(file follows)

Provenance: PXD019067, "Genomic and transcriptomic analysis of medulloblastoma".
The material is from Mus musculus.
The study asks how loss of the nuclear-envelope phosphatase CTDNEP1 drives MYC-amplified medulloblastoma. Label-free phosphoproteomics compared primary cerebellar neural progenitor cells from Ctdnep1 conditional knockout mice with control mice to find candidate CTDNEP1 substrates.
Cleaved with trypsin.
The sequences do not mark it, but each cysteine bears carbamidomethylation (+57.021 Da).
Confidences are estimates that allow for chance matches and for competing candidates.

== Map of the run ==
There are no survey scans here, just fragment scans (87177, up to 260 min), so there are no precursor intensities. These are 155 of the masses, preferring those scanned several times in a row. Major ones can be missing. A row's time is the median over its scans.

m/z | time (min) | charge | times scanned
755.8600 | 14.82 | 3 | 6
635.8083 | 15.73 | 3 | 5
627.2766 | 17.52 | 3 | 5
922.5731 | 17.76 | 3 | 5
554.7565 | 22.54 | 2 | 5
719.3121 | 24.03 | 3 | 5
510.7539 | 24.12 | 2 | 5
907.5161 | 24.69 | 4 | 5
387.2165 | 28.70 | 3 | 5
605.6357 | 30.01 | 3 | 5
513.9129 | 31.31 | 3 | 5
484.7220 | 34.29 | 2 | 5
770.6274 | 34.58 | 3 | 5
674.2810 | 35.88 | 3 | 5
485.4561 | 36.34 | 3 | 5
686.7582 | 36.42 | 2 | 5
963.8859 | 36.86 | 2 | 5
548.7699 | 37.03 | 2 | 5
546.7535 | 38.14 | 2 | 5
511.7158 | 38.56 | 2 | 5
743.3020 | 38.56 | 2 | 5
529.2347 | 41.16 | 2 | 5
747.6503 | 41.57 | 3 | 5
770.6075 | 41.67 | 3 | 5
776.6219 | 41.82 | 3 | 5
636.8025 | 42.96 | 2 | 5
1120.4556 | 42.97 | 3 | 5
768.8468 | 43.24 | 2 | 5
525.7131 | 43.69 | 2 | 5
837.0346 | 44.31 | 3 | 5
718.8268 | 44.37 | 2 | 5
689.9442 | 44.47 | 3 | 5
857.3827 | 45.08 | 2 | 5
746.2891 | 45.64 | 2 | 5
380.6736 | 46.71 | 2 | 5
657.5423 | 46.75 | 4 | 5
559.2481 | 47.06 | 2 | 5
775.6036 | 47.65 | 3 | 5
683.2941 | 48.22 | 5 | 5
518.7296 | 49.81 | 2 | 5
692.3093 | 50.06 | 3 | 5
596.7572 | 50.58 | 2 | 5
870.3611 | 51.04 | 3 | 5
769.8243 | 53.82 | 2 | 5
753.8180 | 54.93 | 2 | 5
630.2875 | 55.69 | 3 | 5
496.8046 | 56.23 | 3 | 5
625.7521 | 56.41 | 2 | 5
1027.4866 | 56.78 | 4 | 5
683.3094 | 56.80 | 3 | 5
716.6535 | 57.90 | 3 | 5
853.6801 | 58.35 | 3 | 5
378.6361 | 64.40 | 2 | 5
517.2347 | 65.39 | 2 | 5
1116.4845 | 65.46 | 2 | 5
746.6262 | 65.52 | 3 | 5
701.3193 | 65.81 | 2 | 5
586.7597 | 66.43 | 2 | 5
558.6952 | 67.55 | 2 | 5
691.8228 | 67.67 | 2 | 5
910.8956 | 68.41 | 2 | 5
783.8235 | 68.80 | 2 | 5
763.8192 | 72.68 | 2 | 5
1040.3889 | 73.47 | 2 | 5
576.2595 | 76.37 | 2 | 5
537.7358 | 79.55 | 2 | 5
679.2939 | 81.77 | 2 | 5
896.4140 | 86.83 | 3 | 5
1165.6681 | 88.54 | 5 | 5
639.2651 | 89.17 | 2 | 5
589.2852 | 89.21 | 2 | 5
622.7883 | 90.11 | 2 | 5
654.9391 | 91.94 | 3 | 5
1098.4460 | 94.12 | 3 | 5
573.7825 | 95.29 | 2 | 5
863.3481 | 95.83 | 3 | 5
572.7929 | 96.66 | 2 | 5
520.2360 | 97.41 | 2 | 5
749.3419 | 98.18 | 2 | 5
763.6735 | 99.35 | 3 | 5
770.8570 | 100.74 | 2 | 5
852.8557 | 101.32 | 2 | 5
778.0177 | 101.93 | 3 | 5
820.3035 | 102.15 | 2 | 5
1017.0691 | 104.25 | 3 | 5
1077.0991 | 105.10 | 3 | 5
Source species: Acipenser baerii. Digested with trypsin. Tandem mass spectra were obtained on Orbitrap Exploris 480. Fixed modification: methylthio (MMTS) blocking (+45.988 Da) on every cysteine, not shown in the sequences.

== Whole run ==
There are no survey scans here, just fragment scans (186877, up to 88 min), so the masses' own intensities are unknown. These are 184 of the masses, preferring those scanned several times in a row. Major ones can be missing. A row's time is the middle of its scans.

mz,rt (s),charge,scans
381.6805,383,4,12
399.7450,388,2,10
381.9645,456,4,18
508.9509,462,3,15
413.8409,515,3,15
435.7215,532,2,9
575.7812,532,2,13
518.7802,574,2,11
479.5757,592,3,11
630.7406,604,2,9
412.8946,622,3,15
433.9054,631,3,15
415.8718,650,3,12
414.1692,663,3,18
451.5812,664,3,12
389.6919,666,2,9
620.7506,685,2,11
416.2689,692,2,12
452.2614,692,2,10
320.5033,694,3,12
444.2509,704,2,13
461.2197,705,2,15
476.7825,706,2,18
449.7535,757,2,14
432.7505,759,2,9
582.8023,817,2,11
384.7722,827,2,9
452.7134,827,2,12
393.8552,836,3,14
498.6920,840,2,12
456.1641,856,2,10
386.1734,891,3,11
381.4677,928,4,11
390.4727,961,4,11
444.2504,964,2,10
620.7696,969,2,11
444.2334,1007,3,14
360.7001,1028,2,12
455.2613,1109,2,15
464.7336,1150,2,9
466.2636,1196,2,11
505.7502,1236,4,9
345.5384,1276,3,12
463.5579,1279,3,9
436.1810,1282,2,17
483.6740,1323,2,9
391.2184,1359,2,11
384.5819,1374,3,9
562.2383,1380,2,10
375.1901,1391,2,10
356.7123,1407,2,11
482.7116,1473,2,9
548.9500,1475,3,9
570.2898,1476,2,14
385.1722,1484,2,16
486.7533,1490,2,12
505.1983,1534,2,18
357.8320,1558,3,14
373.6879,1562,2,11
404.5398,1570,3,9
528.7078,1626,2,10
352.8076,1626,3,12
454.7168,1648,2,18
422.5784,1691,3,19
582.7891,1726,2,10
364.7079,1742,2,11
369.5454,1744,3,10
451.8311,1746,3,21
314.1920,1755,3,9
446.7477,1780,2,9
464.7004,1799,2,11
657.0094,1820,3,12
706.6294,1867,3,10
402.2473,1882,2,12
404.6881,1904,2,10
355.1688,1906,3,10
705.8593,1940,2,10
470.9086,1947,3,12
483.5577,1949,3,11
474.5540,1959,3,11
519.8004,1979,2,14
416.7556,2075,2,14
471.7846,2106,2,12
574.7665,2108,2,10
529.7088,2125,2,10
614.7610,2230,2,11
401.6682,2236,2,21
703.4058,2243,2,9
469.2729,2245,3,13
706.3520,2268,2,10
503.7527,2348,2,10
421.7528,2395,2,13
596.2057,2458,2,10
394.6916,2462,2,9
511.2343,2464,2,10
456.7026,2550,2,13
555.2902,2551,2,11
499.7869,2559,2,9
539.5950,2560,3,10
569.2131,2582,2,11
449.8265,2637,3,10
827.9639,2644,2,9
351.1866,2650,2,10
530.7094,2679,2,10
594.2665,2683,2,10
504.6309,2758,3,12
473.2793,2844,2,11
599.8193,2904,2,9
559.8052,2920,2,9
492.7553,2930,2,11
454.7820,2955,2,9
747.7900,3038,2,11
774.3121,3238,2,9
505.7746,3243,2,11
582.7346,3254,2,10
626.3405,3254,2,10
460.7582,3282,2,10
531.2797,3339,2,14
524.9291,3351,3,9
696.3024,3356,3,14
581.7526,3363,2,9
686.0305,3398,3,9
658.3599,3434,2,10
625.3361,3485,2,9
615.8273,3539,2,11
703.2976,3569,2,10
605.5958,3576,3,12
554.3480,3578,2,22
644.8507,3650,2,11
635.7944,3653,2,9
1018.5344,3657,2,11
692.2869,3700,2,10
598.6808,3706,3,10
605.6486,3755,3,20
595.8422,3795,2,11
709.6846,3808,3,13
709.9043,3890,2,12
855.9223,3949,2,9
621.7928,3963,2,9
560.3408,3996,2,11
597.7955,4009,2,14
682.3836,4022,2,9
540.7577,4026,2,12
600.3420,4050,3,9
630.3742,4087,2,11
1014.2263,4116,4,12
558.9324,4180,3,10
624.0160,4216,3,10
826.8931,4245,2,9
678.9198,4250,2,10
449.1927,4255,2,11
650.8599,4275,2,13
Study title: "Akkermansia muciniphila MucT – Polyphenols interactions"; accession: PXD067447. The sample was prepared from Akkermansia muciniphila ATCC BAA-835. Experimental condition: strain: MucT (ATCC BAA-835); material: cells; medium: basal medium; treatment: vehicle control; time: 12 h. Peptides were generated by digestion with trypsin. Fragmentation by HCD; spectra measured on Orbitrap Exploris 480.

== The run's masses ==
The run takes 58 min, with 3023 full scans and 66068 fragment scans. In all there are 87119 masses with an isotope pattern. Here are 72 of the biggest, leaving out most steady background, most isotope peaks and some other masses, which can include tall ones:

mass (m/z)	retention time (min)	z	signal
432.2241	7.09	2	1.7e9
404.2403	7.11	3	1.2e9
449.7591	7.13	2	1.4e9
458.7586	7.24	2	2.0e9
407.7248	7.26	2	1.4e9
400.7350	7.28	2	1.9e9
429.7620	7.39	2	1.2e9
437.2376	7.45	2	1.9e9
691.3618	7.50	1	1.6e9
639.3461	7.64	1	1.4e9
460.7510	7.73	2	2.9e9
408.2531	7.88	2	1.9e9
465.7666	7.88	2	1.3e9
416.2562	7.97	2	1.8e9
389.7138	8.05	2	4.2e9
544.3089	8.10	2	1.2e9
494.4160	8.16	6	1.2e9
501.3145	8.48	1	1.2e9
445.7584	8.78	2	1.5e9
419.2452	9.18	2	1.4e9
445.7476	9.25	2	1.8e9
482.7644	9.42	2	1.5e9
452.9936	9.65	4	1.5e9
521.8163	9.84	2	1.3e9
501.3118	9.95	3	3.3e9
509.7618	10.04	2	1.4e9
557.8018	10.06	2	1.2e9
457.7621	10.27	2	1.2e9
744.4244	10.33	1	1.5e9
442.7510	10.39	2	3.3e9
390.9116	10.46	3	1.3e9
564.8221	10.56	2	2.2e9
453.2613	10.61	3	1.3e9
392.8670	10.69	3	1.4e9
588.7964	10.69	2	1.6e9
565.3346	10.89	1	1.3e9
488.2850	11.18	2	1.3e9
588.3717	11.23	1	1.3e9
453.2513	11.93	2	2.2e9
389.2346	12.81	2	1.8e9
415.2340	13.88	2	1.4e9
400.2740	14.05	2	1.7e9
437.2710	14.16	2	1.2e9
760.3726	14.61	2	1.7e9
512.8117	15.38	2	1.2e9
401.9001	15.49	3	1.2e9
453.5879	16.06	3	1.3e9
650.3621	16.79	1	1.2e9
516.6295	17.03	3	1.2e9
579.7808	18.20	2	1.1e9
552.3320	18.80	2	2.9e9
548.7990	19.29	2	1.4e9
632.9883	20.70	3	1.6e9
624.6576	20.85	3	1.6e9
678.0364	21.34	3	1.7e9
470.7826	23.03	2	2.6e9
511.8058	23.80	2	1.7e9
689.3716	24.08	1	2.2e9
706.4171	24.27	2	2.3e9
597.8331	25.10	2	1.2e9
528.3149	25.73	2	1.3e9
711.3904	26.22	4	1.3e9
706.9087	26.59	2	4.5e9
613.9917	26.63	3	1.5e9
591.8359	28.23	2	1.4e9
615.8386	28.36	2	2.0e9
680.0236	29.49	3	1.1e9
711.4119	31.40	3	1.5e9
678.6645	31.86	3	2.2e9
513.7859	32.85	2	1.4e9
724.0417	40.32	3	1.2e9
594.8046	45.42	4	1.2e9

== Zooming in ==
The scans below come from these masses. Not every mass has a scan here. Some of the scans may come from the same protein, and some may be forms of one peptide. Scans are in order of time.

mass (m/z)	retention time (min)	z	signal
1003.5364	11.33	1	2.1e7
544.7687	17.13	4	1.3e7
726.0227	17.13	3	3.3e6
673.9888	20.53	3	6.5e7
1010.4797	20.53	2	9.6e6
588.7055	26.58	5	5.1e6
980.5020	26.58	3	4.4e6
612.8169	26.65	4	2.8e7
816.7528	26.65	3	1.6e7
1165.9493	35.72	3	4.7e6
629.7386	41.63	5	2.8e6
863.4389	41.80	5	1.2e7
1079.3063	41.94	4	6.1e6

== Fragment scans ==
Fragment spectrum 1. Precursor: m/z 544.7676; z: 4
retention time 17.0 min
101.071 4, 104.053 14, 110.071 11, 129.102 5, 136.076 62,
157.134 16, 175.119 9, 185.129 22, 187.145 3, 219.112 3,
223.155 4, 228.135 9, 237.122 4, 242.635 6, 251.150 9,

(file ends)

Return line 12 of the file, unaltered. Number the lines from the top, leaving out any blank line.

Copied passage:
627.2766 | 17.52 | 3 | 5